Do we take the time to thank our 'heroes'?

September 23, 2003

Dear Editor:

Rep. Joe Clarke once took one of my sons to the legislature for a day, which certainly made Mr. Clarke his hero.

Our paths did not normally cross that often and Joe probably would have had to be reminded to even remember the occasion. But our family followed the career of a man who had the respect of even those who lacked the courage to pay the price his ethics required. Over and over, we heard him described with words like integrity, honesty, allegiance to the good of the state, rather than "pork barrel" or the party.

I remember his being begged to take the position as speaker of the House when Frankfort needed its tainted political image repaired, and I remember that he was basically removed by some of the same people when his impartiality stepped on their toes.


Perhaps because of recent deaths around me - a college mentor, a gracious friend, and the son of my best friend - or just maybe because of the sense of distrust of most things political, I wonder if in our frenetic, e-mail lives, we thank our occasional heroes and mentors, Scout and Sunday School leaders, teachers and friends often enough for simply being there. And sometimes I wonder if a few strategic thank-you's would have made a difference.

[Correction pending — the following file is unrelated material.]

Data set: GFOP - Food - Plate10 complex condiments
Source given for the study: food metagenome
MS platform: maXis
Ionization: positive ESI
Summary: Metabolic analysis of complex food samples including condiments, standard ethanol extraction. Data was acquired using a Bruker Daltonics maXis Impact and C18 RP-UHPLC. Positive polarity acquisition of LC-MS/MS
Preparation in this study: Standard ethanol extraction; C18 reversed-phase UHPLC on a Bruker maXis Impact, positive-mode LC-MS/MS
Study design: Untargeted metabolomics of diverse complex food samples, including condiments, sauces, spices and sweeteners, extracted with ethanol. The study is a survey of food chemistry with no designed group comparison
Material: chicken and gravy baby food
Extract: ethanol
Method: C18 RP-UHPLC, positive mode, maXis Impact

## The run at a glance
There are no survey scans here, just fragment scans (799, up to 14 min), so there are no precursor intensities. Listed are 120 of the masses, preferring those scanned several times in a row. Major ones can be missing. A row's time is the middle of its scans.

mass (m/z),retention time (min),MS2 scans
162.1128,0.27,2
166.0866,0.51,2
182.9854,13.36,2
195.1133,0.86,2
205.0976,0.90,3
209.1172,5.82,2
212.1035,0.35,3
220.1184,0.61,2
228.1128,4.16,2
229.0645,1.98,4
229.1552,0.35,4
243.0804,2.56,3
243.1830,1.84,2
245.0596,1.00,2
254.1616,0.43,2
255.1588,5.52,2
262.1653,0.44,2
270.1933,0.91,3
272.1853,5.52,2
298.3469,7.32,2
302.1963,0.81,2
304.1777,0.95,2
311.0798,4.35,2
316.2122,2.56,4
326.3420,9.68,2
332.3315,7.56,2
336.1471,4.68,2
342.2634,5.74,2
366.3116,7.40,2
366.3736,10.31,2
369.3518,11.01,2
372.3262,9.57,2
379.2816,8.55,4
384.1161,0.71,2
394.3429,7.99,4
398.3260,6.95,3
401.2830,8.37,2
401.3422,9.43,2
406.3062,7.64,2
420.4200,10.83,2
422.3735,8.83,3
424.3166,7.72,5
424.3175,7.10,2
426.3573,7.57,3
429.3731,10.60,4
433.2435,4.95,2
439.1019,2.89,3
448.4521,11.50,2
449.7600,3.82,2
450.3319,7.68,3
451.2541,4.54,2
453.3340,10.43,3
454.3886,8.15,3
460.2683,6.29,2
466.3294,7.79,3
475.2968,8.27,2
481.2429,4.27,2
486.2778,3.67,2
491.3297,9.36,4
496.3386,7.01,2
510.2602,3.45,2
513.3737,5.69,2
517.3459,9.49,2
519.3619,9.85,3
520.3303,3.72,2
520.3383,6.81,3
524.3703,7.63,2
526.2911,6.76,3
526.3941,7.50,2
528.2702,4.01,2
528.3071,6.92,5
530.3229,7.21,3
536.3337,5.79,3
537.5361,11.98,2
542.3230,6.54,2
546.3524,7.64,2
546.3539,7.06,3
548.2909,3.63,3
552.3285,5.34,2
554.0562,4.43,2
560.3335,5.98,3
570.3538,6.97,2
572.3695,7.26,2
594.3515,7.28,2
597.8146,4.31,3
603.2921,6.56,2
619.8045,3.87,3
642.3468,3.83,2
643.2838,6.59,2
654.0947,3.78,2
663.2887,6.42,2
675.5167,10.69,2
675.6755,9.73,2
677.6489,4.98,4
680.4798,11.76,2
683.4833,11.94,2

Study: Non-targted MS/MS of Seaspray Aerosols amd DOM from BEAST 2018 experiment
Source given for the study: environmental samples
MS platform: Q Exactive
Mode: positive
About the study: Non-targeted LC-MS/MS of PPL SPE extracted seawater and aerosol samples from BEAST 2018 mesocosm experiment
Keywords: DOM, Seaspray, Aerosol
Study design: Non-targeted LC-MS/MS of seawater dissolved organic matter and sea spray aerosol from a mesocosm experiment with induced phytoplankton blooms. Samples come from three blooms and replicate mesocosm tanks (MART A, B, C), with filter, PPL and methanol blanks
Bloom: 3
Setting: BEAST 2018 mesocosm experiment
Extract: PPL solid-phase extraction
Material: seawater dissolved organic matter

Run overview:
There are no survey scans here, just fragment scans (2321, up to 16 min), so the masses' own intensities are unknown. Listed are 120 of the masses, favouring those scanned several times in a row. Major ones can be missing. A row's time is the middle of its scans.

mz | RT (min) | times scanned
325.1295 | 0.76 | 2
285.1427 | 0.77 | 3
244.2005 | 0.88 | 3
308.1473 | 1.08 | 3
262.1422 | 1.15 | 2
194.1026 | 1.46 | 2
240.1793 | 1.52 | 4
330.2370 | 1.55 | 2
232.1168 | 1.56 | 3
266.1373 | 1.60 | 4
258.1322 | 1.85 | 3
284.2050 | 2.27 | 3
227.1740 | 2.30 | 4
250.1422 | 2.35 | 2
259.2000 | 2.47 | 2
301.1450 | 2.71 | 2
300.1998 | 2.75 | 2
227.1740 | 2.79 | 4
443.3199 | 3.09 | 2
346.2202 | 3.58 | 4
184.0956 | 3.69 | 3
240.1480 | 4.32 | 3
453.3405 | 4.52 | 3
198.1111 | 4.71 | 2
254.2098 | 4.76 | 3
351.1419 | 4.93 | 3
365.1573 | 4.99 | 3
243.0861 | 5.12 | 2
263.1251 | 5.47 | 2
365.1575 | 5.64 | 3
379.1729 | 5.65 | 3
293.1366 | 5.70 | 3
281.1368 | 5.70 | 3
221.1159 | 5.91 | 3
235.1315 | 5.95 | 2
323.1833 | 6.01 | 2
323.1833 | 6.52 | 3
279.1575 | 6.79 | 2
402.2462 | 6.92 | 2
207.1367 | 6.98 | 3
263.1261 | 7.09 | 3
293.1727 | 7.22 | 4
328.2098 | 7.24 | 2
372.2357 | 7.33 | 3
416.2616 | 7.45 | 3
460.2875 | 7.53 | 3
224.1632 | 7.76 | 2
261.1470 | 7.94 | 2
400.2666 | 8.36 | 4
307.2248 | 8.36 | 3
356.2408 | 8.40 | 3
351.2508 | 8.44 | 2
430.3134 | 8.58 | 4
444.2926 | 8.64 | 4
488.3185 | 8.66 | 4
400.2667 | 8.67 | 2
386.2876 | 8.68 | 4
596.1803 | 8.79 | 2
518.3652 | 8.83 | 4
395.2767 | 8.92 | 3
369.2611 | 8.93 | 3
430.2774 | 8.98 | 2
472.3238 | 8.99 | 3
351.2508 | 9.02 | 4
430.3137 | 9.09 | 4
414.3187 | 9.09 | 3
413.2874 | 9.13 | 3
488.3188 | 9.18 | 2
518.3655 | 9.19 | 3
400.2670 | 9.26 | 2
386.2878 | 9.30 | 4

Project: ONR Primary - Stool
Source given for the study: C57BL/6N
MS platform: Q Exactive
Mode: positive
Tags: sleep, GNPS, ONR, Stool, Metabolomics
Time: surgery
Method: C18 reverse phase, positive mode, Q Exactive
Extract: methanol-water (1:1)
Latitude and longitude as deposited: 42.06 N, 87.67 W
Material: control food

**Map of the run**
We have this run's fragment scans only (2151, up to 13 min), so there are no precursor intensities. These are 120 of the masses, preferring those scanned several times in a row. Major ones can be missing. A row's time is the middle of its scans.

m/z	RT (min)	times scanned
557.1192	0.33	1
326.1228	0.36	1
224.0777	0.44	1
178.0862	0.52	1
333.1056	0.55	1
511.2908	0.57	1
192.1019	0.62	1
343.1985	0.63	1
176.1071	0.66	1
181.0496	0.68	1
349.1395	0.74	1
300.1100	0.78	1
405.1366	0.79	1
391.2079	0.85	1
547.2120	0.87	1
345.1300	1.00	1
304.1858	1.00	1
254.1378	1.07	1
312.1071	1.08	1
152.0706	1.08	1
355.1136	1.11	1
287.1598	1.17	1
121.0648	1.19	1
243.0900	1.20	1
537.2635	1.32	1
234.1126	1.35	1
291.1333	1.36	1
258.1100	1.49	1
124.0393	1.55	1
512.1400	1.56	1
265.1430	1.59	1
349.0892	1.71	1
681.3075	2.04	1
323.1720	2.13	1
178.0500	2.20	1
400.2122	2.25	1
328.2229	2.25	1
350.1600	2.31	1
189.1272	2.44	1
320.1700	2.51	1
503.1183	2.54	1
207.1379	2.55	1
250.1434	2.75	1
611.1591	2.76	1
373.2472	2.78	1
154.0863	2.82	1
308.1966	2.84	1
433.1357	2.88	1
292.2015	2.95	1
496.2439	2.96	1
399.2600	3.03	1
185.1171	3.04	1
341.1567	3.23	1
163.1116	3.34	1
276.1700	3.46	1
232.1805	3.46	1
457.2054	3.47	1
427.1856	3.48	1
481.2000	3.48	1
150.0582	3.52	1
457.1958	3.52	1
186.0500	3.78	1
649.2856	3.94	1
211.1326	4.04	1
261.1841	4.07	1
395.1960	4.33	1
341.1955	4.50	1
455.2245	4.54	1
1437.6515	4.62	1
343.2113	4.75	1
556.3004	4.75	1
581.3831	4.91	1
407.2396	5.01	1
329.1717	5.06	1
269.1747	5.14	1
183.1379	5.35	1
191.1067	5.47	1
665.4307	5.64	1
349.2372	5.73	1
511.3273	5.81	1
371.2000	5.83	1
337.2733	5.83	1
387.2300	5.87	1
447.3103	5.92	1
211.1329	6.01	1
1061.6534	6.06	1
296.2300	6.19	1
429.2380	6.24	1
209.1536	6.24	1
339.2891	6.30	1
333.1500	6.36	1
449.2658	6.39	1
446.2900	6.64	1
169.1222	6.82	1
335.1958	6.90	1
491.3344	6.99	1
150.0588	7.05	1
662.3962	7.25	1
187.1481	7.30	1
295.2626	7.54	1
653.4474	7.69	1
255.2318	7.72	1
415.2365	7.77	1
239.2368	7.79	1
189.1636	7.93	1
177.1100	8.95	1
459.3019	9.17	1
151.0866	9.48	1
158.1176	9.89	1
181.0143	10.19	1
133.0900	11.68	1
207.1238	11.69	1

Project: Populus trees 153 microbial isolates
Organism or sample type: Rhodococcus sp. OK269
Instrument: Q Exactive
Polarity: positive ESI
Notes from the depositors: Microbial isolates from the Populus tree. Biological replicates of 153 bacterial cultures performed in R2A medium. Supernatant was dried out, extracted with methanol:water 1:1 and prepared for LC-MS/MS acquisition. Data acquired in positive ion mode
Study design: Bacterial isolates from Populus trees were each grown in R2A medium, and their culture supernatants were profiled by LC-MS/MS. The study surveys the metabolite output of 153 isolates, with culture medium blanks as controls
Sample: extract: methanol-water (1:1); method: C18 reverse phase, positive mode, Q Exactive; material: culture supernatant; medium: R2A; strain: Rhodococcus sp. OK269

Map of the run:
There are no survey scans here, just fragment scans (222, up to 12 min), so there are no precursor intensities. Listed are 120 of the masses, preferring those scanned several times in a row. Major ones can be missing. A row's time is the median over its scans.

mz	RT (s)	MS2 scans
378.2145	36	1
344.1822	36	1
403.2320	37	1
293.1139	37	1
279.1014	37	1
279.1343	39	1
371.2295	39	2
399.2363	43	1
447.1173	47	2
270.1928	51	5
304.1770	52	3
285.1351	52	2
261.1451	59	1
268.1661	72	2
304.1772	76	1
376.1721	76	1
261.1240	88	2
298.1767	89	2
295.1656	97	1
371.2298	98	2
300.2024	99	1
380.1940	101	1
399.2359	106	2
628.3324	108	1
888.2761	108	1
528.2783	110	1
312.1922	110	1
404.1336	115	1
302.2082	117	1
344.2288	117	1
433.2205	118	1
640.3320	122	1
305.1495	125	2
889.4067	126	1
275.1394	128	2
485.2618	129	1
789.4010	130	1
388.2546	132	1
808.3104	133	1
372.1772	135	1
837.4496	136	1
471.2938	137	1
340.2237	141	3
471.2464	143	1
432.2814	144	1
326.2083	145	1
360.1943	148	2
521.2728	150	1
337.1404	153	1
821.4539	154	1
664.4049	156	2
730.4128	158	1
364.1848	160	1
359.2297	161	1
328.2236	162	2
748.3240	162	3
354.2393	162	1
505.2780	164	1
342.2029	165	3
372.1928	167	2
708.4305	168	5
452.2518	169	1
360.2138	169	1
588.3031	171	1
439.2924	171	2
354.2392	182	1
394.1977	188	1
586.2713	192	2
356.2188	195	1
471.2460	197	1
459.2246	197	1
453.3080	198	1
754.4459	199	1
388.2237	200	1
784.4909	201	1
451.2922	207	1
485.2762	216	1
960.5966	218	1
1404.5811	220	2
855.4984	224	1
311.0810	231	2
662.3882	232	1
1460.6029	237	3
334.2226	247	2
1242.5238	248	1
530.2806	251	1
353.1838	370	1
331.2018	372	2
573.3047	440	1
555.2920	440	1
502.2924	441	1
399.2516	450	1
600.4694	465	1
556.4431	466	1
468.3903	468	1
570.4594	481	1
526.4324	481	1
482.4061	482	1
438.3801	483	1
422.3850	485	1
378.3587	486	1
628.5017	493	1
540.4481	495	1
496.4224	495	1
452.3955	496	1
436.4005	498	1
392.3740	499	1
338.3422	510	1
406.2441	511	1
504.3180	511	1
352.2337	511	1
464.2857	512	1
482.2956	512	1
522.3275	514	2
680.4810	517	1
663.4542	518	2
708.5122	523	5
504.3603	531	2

Harper Lee (author of "To Kill A Mockingbird") understood this truth when she described another lawyer: "Have you ever thought of it this way ... ? Whether Maycomb knows it or not, we're paying the highest tribute we can pay a man. We trust him to do right. It's that simple."

"Stand up," Kentucky, Mr. Clarke has passed.

Judith Dickey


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